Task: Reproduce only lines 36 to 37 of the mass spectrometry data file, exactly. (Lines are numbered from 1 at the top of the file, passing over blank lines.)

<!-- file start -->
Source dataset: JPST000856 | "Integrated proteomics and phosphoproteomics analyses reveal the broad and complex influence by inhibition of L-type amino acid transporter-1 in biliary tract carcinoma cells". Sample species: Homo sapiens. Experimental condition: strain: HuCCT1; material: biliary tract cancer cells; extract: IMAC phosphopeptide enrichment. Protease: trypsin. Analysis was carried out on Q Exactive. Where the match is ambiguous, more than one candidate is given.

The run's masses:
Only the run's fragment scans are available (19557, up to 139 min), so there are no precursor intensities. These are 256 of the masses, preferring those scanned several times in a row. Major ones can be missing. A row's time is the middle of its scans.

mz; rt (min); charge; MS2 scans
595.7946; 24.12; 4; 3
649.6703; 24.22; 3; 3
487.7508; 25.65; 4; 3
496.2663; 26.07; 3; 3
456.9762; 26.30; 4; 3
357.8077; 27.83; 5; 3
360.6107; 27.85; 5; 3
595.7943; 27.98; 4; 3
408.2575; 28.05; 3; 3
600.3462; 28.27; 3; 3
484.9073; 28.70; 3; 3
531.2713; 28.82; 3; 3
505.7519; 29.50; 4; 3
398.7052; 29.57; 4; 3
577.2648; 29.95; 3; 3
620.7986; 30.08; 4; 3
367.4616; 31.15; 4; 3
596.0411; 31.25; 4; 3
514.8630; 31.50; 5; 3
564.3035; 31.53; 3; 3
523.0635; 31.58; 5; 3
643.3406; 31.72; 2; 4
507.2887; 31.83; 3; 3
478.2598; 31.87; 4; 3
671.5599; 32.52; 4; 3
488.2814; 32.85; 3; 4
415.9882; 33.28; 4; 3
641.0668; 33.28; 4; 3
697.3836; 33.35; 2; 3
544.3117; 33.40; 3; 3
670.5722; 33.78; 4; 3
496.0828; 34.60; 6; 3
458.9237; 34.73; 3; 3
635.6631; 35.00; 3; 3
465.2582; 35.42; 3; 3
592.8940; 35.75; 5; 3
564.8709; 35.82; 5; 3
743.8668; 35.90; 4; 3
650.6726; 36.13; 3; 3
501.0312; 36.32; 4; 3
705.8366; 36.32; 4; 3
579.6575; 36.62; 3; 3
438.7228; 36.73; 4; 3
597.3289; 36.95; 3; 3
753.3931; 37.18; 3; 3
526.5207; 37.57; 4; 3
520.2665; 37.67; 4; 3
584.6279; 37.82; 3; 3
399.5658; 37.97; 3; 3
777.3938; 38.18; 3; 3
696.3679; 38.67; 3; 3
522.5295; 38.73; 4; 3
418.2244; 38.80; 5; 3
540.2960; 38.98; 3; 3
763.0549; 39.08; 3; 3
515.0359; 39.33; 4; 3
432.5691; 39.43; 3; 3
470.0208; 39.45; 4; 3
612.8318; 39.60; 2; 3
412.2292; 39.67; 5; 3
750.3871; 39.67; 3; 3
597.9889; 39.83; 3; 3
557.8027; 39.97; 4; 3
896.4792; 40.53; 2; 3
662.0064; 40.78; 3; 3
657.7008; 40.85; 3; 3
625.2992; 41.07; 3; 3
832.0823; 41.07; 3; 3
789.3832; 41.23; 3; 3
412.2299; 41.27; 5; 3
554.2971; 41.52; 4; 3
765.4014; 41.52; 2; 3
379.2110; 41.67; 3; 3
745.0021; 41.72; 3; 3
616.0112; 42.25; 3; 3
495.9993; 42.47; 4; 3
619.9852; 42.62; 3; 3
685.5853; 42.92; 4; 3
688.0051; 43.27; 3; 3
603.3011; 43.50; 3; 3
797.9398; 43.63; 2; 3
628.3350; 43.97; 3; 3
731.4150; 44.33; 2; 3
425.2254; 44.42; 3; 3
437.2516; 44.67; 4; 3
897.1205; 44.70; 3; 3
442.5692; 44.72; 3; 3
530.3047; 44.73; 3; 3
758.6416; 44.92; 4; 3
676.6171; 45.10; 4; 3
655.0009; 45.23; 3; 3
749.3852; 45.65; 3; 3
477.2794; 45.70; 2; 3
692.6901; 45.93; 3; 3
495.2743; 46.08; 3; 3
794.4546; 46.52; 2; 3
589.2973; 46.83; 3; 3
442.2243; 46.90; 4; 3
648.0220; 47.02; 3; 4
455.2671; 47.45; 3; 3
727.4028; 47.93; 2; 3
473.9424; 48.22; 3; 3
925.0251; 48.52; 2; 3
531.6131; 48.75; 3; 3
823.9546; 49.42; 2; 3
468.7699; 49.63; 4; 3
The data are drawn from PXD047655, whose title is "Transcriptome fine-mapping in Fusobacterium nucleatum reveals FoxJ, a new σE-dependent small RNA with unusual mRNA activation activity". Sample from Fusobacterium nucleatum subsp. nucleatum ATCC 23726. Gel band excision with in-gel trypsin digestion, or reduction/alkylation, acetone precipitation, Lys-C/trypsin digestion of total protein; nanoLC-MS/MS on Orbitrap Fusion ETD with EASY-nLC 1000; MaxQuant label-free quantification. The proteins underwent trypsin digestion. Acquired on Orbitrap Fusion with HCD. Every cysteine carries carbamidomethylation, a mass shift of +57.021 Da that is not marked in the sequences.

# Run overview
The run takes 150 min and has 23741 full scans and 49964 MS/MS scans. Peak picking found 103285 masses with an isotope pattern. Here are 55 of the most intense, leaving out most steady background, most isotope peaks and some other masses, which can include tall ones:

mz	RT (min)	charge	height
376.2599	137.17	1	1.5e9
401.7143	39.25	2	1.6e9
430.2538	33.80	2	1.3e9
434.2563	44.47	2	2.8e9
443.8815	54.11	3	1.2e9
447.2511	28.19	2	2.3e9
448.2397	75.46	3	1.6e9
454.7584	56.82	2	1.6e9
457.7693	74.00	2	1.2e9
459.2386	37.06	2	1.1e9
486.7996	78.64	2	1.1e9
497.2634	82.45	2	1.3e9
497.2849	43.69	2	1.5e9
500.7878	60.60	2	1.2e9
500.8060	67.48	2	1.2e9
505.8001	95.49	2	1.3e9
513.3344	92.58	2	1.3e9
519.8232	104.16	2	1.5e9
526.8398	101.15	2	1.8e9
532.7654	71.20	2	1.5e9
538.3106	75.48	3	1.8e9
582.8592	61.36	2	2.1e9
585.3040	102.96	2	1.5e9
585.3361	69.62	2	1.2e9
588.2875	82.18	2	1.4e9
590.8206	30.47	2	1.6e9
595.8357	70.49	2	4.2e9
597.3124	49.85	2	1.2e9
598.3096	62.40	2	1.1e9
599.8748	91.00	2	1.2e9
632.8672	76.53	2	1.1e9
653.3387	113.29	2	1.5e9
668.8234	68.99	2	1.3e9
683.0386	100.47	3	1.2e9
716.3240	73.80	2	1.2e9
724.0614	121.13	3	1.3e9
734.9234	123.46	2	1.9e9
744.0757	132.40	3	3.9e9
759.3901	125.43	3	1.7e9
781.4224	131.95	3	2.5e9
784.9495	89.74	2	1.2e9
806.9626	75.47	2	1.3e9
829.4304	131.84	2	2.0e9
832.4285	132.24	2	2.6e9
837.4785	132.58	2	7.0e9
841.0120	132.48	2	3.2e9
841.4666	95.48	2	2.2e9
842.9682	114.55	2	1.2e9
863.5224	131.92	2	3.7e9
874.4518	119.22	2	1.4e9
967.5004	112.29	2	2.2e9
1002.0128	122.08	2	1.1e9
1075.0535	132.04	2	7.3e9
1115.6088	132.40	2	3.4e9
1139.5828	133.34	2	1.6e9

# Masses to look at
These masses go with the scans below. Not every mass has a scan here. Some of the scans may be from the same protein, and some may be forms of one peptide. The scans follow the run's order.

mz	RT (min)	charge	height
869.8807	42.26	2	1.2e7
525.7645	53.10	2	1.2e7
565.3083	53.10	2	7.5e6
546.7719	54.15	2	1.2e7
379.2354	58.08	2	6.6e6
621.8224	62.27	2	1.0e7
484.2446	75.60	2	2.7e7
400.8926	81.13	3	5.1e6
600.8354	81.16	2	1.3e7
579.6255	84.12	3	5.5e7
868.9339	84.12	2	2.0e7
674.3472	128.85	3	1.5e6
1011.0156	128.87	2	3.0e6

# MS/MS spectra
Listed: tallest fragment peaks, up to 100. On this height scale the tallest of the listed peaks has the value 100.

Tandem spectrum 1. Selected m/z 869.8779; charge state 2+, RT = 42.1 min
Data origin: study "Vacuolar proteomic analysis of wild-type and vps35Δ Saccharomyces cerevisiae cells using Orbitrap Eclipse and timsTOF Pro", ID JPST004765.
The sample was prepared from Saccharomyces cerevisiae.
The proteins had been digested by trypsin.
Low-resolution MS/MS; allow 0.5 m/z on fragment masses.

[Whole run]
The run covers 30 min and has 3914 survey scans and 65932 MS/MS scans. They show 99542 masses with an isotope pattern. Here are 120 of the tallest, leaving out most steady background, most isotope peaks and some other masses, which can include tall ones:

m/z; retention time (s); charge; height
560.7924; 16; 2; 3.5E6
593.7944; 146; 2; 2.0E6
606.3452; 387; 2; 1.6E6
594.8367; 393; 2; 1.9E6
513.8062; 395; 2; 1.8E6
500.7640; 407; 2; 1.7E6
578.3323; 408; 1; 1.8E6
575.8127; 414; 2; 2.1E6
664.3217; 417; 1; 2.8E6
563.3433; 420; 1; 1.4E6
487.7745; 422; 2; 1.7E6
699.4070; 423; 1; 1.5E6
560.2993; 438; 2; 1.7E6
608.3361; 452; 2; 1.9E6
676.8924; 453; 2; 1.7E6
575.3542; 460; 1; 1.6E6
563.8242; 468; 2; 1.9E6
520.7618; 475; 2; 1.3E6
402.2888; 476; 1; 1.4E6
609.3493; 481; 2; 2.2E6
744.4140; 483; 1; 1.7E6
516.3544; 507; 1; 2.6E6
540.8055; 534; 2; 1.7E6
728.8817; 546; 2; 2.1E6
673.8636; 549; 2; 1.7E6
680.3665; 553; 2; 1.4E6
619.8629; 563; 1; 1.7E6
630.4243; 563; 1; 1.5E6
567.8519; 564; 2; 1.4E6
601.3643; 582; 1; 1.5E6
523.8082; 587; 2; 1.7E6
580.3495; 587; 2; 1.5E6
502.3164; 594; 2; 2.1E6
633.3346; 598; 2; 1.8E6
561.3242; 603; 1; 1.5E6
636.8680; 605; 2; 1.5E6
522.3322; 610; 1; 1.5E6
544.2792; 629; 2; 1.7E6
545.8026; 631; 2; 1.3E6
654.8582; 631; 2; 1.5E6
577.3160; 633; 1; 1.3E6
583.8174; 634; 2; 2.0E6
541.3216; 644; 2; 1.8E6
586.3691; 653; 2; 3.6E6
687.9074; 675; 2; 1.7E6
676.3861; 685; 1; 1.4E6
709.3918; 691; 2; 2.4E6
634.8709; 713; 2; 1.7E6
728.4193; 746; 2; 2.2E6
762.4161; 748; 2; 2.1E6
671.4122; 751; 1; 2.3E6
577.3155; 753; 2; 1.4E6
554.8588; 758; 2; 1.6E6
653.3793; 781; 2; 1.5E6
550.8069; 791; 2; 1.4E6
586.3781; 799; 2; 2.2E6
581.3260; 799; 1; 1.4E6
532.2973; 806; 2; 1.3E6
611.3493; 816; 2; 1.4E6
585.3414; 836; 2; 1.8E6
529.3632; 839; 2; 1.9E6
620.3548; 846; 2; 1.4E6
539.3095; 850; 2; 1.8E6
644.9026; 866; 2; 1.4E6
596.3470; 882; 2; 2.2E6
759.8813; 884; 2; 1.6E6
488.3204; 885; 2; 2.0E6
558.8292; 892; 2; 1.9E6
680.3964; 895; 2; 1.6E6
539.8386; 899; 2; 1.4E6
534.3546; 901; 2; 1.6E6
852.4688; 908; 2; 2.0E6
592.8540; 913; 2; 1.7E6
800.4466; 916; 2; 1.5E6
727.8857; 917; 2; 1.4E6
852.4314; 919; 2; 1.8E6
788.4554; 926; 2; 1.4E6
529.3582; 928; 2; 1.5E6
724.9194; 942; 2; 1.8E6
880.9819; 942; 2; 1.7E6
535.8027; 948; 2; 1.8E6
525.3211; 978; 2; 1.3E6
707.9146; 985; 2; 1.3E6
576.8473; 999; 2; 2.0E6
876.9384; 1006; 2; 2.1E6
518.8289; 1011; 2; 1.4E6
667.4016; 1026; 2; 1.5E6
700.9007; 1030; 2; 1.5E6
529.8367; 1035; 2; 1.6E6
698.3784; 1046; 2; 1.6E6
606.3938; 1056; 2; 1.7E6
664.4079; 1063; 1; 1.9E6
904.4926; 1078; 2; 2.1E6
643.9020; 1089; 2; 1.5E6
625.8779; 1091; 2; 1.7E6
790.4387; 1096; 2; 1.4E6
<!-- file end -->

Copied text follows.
496.0828; 34.60; 6; 3
458.9237; 34.73; 3; 3